The reporting of ABC News' Brian Ross has done to conservative Christians what the war in Iraq, Hurricane Katrina and the Jack Abramoff corruption scandal failed to do. He has divided them, and the rest of the mainstream media is having a joyous time covering the aftermath. Since journalists revealed that the House leadership could have potentially ignored at best and covered up at worst the sexual wrongdoing of Rep. Mark Foley, R.-Fla., conservatives everywhere are either calling for heads to roll or arguing that scandal is the fault of hypocritical liberals, a Florida newspaper that knew about Foley's behavior but didn't do anything, the mainstream media, homosexuals and Democratic political opportunists.
The party of family values, morality, justice and protecting innocent children failed for years to oust a sexual predator in its midst. Elected Republican leaders believe that values voters will not be thrilled to support politicians who allowed this to happen.
Check out The New York Times on Wednesday morning:
WASHINGTON, Oct. 3 -- Backed by measured words of support from President Bush, Speaker J. Dennis Hastert opened an intense drive on Tuesday to hold on to his post, but behind the scenes senior Republicans weighed whether he could survive the scandal surrounding former Representative Mark Foley.
Among the options being considered by senior Republicans is for Mr. Hastert to announce that he will stay on as speaker through this year but not seek re-election to the post assuming Republicans retain control of the House, said people on and off Capitol Hill who were involved in the discussions. They said the advantage of such a step would be to postpone a disruptive leadership fight until after Election Day.
Christianity Today's Ted Olsen compiled a great selection of articles chronicling the various positions held by conservative leaders, from the Family Research Council's Tony Perkins to James Dobson of Focus on the Family. The consensus among these leaders is that, yes, the scandal is reprehensible, but vote GOP in November anyway because the Democrats are much worse. That's the kind of encouragement voters need this fall.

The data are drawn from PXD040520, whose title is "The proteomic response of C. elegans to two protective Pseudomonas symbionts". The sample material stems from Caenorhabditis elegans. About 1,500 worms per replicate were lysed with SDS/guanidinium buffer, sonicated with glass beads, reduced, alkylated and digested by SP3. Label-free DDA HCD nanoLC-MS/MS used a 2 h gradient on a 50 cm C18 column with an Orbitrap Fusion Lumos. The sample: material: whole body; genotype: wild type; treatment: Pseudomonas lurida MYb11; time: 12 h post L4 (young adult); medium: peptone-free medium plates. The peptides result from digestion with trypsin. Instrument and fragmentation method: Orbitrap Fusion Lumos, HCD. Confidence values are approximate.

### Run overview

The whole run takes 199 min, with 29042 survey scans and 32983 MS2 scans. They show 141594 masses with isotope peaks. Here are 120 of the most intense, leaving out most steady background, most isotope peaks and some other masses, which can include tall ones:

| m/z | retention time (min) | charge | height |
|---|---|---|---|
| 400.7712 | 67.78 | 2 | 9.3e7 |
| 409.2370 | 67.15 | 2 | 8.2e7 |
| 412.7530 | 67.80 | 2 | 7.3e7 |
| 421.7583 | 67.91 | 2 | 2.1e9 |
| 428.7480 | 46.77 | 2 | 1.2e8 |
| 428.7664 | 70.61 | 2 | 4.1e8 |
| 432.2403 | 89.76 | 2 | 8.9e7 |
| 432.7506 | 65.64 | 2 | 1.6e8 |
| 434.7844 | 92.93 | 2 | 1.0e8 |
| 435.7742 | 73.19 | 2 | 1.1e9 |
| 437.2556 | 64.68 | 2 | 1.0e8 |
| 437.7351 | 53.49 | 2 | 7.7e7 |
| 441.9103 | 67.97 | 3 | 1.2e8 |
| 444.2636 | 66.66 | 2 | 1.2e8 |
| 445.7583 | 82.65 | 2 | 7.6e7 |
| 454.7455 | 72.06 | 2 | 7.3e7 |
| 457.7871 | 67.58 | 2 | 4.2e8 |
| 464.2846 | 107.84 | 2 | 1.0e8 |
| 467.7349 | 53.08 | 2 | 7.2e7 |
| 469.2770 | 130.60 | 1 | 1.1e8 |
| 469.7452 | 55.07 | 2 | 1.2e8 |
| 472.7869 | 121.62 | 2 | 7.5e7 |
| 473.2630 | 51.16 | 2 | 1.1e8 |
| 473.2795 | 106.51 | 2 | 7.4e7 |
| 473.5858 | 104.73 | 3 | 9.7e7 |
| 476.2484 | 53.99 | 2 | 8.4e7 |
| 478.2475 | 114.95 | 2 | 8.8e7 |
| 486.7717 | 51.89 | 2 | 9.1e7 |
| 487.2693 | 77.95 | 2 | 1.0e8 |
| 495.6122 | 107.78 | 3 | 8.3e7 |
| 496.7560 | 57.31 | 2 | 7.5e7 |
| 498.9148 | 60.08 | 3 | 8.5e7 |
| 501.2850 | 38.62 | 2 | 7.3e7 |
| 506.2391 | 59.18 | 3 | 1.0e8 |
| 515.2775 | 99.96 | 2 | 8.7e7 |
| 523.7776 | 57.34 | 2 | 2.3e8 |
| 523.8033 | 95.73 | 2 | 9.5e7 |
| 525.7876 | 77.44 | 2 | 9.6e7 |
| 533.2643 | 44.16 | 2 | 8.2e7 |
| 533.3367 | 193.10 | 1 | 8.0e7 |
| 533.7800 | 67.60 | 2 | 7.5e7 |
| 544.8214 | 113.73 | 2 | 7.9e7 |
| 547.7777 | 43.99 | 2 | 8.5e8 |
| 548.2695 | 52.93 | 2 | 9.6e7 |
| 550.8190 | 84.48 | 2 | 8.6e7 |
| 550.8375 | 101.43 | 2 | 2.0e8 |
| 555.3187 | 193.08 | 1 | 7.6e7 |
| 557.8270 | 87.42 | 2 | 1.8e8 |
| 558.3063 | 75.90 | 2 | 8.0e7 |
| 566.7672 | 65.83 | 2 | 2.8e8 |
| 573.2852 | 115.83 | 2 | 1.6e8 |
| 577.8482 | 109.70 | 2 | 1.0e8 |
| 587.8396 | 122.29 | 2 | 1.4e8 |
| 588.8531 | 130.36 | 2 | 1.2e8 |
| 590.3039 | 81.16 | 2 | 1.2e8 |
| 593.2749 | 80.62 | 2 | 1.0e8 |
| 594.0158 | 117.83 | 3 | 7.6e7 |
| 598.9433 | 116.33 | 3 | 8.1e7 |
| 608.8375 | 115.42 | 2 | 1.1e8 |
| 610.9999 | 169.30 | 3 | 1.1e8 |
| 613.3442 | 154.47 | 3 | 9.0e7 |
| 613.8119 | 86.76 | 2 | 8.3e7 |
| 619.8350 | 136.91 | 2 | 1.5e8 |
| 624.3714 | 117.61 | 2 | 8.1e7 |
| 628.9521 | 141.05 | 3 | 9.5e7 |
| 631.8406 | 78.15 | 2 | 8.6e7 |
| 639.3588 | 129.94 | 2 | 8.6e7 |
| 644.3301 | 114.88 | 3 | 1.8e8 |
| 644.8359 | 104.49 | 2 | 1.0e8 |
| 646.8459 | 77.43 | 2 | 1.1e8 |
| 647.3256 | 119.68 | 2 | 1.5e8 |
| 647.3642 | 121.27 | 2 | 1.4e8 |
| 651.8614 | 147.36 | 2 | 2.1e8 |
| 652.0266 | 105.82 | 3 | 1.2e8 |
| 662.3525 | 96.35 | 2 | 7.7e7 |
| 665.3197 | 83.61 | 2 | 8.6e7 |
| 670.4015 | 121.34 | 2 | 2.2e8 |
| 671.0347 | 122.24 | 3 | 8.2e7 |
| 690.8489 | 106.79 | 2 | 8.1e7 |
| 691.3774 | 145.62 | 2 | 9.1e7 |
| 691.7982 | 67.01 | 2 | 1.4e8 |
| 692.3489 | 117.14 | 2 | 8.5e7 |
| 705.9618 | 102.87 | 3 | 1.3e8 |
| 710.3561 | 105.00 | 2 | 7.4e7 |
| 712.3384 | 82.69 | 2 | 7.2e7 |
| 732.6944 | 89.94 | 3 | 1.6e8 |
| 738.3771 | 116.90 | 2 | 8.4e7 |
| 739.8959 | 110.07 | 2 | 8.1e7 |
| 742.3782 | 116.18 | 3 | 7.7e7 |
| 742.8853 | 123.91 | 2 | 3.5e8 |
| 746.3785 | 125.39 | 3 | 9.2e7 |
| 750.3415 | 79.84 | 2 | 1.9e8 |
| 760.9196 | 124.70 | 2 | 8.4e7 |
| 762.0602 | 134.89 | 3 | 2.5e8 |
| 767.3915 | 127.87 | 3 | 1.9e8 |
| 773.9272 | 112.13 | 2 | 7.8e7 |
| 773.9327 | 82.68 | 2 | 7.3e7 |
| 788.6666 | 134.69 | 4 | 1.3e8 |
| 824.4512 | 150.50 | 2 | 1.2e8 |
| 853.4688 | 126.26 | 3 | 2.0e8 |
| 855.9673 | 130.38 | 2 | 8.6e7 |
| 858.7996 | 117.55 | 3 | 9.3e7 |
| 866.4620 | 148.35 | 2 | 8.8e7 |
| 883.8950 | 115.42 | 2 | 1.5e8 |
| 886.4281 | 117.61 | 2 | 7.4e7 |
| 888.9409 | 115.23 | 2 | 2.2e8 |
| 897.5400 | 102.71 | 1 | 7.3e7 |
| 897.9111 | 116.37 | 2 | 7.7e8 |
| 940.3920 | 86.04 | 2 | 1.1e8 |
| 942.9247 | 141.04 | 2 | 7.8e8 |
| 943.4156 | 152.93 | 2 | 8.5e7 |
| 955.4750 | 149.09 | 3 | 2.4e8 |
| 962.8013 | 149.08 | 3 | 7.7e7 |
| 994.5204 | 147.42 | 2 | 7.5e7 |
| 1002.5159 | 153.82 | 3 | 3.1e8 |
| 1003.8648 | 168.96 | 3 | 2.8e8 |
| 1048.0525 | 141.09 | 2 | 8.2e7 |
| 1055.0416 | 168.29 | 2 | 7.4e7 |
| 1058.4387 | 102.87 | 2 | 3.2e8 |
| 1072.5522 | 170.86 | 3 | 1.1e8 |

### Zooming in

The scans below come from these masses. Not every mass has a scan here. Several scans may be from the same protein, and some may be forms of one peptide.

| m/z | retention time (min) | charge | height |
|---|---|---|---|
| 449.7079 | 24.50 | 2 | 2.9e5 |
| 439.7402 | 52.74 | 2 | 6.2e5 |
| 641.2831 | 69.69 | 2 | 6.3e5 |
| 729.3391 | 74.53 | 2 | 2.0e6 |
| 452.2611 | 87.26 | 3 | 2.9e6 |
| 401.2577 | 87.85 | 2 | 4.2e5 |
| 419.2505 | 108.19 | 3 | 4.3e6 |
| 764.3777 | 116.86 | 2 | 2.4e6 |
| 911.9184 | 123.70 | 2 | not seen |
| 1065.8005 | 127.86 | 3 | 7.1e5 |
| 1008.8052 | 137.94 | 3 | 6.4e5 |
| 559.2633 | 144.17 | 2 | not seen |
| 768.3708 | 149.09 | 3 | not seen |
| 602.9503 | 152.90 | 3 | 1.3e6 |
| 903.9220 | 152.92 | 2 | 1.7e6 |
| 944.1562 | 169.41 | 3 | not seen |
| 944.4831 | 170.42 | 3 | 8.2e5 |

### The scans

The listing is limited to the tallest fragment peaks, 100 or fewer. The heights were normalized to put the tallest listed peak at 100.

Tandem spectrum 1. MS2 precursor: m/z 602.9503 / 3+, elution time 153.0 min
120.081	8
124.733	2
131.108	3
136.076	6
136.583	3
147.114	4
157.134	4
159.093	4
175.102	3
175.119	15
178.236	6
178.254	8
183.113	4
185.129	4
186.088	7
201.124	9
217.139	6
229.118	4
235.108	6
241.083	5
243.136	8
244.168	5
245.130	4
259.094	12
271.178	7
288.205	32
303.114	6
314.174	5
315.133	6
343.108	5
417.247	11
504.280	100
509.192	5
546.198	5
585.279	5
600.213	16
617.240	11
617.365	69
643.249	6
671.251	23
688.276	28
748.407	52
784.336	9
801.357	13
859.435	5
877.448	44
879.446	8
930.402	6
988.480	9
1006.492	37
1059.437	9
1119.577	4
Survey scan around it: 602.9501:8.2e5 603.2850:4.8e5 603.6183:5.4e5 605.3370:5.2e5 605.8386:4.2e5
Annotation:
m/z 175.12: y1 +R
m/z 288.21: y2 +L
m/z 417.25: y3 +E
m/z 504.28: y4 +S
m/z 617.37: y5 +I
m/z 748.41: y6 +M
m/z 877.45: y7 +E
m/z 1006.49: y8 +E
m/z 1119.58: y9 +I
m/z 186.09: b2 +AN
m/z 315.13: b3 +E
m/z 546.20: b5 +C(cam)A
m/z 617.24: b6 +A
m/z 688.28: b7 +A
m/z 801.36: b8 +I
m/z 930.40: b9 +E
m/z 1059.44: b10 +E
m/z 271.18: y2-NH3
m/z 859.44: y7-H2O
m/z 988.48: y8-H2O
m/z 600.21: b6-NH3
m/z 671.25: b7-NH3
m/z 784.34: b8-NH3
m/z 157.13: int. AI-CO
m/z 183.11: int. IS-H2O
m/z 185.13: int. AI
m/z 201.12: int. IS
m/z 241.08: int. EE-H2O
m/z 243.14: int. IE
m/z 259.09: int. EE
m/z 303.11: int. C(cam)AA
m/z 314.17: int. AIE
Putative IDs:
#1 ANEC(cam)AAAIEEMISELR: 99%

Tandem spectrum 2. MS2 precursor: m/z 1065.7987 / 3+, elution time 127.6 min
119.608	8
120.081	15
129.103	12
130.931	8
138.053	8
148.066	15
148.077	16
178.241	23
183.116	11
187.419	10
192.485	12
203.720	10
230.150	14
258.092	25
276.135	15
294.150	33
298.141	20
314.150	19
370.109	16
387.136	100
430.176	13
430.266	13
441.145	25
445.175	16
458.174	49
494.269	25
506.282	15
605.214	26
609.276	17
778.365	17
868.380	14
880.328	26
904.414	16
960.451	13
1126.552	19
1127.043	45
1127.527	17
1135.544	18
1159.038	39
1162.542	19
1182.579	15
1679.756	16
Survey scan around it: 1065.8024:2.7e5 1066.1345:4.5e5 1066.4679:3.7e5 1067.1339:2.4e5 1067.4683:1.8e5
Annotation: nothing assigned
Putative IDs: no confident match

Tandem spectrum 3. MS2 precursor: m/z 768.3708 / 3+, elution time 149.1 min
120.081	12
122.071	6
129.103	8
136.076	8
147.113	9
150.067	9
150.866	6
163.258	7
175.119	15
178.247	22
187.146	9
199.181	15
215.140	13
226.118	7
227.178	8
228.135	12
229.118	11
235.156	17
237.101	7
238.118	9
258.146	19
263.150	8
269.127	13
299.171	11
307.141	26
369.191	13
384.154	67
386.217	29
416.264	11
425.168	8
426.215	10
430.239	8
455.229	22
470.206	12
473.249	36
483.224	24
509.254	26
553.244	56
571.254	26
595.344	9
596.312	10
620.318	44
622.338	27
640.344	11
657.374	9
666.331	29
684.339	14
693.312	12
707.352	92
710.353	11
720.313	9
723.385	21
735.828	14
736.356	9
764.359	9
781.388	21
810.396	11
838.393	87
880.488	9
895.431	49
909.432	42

Four months ago, Hastert was feted as the longest-serving Republican speaker, earning tributes from all segments of the party. "He's done a great job, and he's been a great partner to me and a great mentor to me," [Majority Leader John] Boehner said then.
And now, he's a great fall guy, too. "The clerk of the House, who runs the page program, the Page Board -- all report to the speaker," Boehner declared yesterday.
It was time for Hastert to take action to put down the mutiny. So he called Rush Limbaugh. And Sean Hannity. And Hugh Hewitt. And Lars Larson. And Roger Hedgecock. Even Neal Boortz, who said Hastert should find a "better excuse" for his inaction on Foley. "We're going to do them all," said Hastert aide Ron Bonjean.
Then there's this Post Style section ruling that details Foley's history as a closeted gay Congressman. What's clear is that Foley's misdeeds and the reaction of the House leadership have split the leaders of the GOP, but it has yet to be proven that this will affect the values voters in next month's election.
If the House or Senate flips parties, can the media legitimately pin the result on Foley and the leadership's failure to oust him earlier? Polling data and the events between now and Nov. 7 will help determine that story line, but the media have made one thing clear: conservatives are divided over how to guard their image as the party that stands for values.